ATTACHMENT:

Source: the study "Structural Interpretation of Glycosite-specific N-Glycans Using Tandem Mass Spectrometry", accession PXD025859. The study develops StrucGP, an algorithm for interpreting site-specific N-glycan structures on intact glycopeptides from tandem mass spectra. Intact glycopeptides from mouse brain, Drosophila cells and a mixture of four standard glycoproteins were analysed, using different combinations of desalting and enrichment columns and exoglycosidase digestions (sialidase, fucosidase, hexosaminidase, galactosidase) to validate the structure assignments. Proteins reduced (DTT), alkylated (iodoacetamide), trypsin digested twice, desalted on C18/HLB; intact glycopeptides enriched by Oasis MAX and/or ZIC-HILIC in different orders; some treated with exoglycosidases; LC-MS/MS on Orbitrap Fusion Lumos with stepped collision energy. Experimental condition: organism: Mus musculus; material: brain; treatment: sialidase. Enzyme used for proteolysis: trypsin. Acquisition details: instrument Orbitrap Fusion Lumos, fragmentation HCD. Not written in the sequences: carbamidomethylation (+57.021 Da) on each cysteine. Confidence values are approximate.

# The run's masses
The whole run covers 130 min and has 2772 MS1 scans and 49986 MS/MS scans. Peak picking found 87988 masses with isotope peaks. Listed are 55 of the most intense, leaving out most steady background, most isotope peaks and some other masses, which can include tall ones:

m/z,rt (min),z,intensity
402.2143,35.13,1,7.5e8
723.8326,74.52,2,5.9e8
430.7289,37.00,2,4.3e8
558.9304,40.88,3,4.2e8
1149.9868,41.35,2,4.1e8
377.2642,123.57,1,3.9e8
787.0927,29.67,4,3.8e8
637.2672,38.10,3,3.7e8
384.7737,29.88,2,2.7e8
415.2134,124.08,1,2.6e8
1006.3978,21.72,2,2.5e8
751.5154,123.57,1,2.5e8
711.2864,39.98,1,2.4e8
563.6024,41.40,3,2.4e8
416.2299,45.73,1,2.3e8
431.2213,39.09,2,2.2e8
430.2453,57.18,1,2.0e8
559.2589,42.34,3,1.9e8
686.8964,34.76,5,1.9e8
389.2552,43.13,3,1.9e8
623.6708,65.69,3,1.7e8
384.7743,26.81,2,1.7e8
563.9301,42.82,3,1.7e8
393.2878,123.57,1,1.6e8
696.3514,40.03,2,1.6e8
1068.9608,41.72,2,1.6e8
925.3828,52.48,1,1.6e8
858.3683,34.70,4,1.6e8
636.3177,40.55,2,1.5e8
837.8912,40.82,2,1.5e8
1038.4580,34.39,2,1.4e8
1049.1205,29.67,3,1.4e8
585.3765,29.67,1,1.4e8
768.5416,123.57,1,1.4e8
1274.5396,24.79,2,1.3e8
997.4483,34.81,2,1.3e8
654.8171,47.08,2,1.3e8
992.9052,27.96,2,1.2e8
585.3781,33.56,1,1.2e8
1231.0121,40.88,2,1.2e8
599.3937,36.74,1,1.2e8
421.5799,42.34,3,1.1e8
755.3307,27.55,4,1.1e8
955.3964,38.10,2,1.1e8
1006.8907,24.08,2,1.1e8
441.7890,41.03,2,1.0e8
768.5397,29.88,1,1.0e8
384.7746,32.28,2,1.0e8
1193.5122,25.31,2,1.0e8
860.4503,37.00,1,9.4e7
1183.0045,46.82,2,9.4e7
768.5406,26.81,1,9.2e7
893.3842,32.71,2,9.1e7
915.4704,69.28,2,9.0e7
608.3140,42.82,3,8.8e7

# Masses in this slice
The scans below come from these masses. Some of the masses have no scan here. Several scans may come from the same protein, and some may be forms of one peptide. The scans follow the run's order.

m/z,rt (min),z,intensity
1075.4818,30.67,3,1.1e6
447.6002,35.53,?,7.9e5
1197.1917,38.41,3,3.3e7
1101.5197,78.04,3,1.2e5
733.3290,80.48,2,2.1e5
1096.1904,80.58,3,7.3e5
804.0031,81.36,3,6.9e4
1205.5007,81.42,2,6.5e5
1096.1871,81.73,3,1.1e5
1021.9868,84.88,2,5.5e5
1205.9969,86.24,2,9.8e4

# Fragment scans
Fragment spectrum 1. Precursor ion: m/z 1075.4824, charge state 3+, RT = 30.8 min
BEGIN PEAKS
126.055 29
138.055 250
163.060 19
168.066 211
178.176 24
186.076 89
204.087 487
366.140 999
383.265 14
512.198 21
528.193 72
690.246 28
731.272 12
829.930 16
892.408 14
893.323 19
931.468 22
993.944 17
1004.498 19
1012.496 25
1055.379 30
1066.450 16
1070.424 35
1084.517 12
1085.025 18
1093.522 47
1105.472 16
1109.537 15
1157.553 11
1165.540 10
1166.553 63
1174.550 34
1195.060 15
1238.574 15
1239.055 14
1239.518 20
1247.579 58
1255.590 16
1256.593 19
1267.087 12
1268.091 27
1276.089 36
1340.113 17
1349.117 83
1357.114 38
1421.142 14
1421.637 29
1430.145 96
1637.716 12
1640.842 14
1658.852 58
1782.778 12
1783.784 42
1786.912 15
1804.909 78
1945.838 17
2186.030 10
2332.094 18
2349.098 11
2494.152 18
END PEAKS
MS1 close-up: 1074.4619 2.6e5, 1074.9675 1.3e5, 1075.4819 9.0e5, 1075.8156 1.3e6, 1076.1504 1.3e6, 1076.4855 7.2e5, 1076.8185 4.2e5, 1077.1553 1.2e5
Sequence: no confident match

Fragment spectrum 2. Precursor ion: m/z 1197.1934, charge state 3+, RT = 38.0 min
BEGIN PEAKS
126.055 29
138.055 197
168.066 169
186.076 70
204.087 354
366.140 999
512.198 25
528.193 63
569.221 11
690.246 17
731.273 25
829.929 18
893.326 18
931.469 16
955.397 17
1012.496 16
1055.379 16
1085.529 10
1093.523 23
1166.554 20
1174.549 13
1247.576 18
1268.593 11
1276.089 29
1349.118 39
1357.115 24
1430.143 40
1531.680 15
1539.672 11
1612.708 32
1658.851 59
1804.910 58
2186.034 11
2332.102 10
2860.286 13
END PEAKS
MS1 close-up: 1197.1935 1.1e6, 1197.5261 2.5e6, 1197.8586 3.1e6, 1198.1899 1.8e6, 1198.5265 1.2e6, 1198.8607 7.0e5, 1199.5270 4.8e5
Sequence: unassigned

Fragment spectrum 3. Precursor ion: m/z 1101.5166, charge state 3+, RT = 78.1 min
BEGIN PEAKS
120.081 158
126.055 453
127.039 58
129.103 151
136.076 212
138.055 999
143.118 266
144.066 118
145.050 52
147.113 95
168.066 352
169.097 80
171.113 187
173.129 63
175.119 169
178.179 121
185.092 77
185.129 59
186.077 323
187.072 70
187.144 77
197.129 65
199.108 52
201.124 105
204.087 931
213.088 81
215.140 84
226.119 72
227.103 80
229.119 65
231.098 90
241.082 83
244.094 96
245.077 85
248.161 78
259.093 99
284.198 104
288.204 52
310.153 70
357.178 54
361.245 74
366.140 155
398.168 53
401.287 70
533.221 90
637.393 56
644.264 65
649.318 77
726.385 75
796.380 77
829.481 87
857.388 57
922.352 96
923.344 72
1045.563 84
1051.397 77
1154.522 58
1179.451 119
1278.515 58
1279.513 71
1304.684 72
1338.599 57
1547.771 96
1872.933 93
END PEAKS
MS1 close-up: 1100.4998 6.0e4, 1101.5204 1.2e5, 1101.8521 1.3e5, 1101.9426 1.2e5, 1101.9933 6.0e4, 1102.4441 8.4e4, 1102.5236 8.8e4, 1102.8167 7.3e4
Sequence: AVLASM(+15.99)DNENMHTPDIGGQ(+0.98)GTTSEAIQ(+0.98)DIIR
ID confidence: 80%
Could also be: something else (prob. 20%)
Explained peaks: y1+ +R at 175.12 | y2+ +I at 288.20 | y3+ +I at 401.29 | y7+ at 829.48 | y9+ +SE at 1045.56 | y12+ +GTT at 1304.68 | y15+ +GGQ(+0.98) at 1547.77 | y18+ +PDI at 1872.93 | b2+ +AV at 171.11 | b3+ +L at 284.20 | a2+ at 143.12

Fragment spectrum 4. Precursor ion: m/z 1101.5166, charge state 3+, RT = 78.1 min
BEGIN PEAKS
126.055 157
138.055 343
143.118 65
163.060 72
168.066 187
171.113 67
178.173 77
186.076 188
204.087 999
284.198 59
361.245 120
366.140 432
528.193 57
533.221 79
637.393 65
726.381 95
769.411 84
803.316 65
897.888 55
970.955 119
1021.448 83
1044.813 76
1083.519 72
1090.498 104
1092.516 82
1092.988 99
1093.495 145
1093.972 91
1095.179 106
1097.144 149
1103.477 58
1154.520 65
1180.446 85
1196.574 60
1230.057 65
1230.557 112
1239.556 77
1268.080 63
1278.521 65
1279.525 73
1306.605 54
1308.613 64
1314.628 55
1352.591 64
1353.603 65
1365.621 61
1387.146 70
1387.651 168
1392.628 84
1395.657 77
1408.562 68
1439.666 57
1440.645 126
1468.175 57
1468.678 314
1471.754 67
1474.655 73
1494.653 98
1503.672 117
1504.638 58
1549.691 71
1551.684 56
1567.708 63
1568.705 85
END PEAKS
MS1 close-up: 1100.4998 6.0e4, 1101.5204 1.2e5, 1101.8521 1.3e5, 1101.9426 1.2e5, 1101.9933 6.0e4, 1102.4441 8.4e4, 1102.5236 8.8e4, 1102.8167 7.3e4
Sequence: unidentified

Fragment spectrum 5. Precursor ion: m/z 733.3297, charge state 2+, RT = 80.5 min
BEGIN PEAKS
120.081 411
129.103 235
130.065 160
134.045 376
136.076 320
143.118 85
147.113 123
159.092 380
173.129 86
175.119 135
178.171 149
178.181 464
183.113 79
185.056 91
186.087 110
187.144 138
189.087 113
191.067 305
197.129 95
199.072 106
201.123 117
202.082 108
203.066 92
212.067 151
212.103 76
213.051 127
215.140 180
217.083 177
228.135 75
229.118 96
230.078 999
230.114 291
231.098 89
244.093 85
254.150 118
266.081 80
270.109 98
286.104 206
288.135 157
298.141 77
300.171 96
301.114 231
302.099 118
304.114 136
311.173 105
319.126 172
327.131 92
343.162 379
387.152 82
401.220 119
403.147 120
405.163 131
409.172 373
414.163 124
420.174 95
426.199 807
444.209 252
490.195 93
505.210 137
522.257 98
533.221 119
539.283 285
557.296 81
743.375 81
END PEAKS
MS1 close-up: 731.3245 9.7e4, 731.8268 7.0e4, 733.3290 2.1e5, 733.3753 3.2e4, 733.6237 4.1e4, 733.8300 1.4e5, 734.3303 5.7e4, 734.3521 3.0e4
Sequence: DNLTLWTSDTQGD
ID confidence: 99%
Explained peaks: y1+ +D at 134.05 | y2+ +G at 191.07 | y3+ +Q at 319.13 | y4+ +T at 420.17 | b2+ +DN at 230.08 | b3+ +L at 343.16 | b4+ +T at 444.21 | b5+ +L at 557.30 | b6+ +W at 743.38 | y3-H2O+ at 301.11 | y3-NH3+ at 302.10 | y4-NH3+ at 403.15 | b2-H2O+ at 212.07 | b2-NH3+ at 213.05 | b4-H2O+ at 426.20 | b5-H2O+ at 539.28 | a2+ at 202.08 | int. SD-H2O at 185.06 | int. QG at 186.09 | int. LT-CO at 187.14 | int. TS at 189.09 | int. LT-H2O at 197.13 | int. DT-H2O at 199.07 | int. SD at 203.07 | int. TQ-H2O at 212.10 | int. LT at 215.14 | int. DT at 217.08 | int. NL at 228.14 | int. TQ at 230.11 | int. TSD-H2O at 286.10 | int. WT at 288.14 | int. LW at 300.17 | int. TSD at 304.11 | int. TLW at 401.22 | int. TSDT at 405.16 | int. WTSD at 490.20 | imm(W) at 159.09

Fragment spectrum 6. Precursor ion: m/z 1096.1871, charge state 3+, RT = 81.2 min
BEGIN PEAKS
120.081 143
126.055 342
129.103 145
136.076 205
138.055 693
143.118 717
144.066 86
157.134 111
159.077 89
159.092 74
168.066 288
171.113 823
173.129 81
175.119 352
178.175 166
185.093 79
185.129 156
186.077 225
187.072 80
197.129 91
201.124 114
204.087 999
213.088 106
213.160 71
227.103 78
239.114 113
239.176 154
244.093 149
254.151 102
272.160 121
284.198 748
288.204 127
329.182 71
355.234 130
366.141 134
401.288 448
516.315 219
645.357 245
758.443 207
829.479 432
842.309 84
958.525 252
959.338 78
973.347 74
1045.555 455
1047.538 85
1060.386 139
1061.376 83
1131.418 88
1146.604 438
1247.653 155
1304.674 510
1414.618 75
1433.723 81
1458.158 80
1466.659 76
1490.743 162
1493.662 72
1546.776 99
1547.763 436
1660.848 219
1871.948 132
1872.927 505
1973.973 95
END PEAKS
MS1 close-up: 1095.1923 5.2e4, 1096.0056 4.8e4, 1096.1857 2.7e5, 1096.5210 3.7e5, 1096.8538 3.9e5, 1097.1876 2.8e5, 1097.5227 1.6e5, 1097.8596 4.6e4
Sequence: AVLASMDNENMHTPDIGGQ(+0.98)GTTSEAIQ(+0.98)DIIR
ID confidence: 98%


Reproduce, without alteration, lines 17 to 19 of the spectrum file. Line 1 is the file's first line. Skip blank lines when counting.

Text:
711.2864,39.98,1,2.4e8
563.6024,41.40,3,2.4e8
416.2299,45.73,1,2.3e8